Scientists working with the Copernicus Atmosphere Monitoring Service (CAMS), which provides data about atmospheric composition and emissions, reveal that more than 100 wildfires, an “unprecedented” number, have lit up in the Arctic Circle since June this year — which was the hottest June on record, worldwide.
Satellite photography expert Pierre Markuse noted to CNN that the region has experienced fires in the past, but never this many at once.
“The number and intensity of wildfires in the Arctic Circle is unusual and unprecedented,” said CAMS senior scientist Mark Parrington per CNN. “They are concerning as they are occurring in a very remote part of the world, and in an environment that many people would consider to be pristine.”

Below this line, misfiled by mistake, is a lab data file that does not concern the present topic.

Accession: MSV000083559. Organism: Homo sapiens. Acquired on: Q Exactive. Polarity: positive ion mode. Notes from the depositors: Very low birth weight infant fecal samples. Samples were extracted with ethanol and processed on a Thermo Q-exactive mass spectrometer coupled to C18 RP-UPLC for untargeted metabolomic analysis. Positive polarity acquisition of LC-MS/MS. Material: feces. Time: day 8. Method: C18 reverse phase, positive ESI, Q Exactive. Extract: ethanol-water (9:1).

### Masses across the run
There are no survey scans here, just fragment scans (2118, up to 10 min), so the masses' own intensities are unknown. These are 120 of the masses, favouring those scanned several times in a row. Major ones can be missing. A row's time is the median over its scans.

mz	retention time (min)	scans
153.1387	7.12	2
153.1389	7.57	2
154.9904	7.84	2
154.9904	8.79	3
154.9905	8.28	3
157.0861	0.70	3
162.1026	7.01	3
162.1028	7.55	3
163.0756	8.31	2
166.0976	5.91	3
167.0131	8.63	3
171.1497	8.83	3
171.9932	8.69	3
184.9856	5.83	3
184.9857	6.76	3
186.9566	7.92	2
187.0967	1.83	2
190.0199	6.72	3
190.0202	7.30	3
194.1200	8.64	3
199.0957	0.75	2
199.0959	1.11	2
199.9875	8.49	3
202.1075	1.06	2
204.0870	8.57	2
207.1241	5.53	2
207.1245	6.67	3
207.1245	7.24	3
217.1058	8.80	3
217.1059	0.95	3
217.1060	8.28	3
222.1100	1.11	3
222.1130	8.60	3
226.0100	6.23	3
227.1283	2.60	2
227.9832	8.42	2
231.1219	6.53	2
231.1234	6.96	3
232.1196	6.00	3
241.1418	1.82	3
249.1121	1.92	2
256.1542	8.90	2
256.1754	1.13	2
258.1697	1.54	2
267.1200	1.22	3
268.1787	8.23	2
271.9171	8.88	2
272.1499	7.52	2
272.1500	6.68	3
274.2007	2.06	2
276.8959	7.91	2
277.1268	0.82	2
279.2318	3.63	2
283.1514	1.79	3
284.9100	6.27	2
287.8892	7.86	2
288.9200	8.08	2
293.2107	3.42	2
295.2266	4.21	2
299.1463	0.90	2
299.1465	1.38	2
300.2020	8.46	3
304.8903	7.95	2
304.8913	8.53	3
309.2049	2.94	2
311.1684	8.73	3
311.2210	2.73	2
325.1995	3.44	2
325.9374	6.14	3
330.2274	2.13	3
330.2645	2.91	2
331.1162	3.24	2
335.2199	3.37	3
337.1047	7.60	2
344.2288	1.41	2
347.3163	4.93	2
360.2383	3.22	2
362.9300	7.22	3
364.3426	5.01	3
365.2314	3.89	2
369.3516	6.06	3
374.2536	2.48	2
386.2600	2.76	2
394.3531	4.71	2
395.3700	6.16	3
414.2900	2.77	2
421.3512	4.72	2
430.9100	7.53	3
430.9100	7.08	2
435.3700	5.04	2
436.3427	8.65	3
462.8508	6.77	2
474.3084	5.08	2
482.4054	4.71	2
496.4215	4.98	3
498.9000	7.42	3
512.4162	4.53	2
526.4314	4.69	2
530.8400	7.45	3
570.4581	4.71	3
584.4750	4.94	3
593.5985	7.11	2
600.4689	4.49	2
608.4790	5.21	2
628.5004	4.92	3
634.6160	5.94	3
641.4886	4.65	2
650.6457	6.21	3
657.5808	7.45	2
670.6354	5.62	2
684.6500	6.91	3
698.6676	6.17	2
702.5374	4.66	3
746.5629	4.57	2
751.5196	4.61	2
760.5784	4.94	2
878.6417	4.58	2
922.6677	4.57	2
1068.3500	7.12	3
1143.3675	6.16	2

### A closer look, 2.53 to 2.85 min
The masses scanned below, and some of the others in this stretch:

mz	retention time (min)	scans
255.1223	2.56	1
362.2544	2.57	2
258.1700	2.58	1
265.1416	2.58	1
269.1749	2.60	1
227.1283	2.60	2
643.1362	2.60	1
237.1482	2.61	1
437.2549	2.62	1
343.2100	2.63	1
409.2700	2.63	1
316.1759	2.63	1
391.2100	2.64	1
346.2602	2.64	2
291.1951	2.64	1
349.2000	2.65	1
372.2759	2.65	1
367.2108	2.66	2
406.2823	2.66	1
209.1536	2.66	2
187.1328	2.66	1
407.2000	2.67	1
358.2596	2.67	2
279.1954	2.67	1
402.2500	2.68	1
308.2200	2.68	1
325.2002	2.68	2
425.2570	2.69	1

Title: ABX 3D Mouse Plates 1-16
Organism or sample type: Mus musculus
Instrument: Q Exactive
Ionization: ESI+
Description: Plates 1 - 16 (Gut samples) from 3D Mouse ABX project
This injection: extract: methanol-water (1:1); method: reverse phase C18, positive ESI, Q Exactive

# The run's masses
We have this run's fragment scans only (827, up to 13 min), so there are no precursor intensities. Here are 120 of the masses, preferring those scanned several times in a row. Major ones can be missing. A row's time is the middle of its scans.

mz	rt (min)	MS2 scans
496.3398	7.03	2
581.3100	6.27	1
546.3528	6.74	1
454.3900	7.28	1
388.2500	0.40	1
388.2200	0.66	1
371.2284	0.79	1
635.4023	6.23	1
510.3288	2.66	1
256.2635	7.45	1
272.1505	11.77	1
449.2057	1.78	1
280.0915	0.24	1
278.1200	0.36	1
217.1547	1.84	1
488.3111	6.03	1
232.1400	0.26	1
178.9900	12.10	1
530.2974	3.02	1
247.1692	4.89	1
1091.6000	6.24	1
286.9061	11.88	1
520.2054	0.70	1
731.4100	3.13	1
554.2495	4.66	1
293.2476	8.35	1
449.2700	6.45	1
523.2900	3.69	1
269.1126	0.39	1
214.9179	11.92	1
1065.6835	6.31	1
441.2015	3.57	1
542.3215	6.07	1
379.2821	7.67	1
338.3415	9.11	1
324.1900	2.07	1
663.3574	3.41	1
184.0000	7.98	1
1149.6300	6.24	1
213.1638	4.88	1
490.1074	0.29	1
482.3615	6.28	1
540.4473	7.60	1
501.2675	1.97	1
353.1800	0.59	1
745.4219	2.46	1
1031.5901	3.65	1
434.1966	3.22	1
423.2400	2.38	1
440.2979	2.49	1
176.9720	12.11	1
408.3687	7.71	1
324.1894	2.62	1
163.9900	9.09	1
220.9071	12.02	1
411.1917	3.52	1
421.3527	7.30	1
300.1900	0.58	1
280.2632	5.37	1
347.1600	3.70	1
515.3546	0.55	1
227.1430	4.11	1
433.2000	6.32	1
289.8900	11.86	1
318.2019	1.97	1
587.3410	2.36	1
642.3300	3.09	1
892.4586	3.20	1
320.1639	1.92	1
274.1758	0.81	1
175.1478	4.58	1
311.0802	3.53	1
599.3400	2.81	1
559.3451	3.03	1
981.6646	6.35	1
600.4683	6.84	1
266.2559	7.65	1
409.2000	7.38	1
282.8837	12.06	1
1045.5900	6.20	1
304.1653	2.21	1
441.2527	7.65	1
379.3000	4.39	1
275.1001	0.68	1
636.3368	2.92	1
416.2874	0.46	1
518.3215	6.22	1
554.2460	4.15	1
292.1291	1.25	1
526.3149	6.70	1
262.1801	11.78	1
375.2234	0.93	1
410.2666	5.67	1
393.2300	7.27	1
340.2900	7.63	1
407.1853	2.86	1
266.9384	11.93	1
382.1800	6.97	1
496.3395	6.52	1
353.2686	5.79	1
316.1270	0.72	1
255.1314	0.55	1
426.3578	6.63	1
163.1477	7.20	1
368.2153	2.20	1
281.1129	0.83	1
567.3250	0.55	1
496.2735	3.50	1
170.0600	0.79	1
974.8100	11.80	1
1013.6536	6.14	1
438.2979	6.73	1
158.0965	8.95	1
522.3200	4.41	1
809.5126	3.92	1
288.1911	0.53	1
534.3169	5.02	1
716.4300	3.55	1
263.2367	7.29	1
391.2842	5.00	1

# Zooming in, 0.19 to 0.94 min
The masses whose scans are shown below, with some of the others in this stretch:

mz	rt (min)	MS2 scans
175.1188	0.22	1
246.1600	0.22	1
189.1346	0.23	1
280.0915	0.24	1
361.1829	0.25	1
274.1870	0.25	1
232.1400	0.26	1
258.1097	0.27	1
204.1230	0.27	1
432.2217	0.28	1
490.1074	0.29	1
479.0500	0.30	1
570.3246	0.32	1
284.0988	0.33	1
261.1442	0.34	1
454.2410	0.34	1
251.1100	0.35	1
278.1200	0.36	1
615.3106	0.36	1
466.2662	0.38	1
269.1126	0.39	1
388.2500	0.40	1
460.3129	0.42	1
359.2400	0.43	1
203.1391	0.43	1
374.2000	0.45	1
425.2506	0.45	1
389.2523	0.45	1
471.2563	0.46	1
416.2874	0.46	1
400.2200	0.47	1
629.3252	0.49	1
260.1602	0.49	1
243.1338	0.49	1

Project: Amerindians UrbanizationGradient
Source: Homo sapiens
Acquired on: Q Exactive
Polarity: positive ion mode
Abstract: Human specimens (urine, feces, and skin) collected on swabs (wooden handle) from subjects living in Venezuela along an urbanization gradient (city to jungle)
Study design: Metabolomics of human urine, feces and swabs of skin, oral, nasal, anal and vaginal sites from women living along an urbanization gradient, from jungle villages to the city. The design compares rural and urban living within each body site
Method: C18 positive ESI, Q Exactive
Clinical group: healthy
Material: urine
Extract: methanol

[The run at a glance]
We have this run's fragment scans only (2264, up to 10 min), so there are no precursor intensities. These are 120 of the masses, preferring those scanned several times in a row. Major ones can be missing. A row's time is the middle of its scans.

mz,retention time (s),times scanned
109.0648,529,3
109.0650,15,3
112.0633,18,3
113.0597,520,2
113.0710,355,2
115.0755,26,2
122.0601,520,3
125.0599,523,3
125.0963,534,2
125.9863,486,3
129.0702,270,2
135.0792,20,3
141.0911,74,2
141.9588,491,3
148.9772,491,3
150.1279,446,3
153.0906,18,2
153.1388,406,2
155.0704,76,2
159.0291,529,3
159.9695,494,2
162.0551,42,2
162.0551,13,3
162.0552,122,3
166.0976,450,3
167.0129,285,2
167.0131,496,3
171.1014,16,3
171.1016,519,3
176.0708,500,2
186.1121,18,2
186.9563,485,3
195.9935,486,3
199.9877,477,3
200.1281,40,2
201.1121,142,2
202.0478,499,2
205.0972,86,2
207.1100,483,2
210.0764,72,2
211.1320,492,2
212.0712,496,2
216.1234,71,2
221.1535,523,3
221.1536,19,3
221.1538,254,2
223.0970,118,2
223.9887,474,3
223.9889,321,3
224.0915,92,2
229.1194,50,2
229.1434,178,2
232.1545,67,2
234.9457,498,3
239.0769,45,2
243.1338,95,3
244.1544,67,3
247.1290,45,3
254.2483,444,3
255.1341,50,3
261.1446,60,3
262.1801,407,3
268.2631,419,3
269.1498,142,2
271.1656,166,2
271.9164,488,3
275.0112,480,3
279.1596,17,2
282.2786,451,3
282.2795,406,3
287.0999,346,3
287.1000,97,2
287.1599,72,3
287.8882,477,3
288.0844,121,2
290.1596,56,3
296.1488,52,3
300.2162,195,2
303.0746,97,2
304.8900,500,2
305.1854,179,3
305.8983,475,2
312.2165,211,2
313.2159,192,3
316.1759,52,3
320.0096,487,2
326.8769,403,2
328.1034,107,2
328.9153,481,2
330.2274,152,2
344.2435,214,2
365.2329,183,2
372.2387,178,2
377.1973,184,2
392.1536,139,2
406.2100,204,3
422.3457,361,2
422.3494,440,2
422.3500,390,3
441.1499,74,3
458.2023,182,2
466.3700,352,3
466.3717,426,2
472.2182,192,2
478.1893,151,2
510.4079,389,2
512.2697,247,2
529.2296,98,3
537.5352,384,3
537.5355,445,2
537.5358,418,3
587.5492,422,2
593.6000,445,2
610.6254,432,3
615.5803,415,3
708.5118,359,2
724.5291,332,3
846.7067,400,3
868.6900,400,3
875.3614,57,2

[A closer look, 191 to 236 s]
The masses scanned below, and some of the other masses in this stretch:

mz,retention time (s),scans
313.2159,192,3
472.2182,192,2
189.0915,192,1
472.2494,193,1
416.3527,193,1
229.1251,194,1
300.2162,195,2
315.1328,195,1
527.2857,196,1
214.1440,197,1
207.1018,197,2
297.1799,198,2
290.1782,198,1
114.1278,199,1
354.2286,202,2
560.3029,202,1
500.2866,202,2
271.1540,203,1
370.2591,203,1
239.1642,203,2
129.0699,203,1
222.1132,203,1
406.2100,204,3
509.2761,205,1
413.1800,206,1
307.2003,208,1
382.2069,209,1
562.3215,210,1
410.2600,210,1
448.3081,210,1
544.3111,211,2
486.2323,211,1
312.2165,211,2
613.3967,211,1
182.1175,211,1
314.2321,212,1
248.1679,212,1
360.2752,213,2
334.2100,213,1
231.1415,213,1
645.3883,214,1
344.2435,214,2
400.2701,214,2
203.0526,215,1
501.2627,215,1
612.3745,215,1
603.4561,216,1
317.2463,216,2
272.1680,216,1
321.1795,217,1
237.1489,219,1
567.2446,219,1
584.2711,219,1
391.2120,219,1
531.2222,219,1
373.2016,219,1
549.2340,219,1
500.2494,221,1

Parrington added that temperatures in the Arctic are rising faster than the global average, meaning wildfires have a greater opportunity to spread at faster rates. Local heatwaves in Siberia, Canada, and Alaska are also to blame, Parrington said.
Not only are the fires a result of climate change, but they’re also contributing to further climate change with their release of carbon dioxide. In fact, between June 1st and July 21st, the amount of carbon dioxide released by the Arctic wildfires almost equals Belgium’s entire carbon dioxide output for 2017.
Dr. Claudia Volosciuk, a scientist with the World Meteorological Organization (WMO), told CNN, “When particles of smoke land on snow and ice, [they] cause the ice to absorb sunlight that it would otherwise reflect, and thereby accelerate the warming in the Arctic.”
By Olivia Harvey, Earth.com Staff Writer
Paid for by Earth.com
Image Credit: NASA Earth Observatory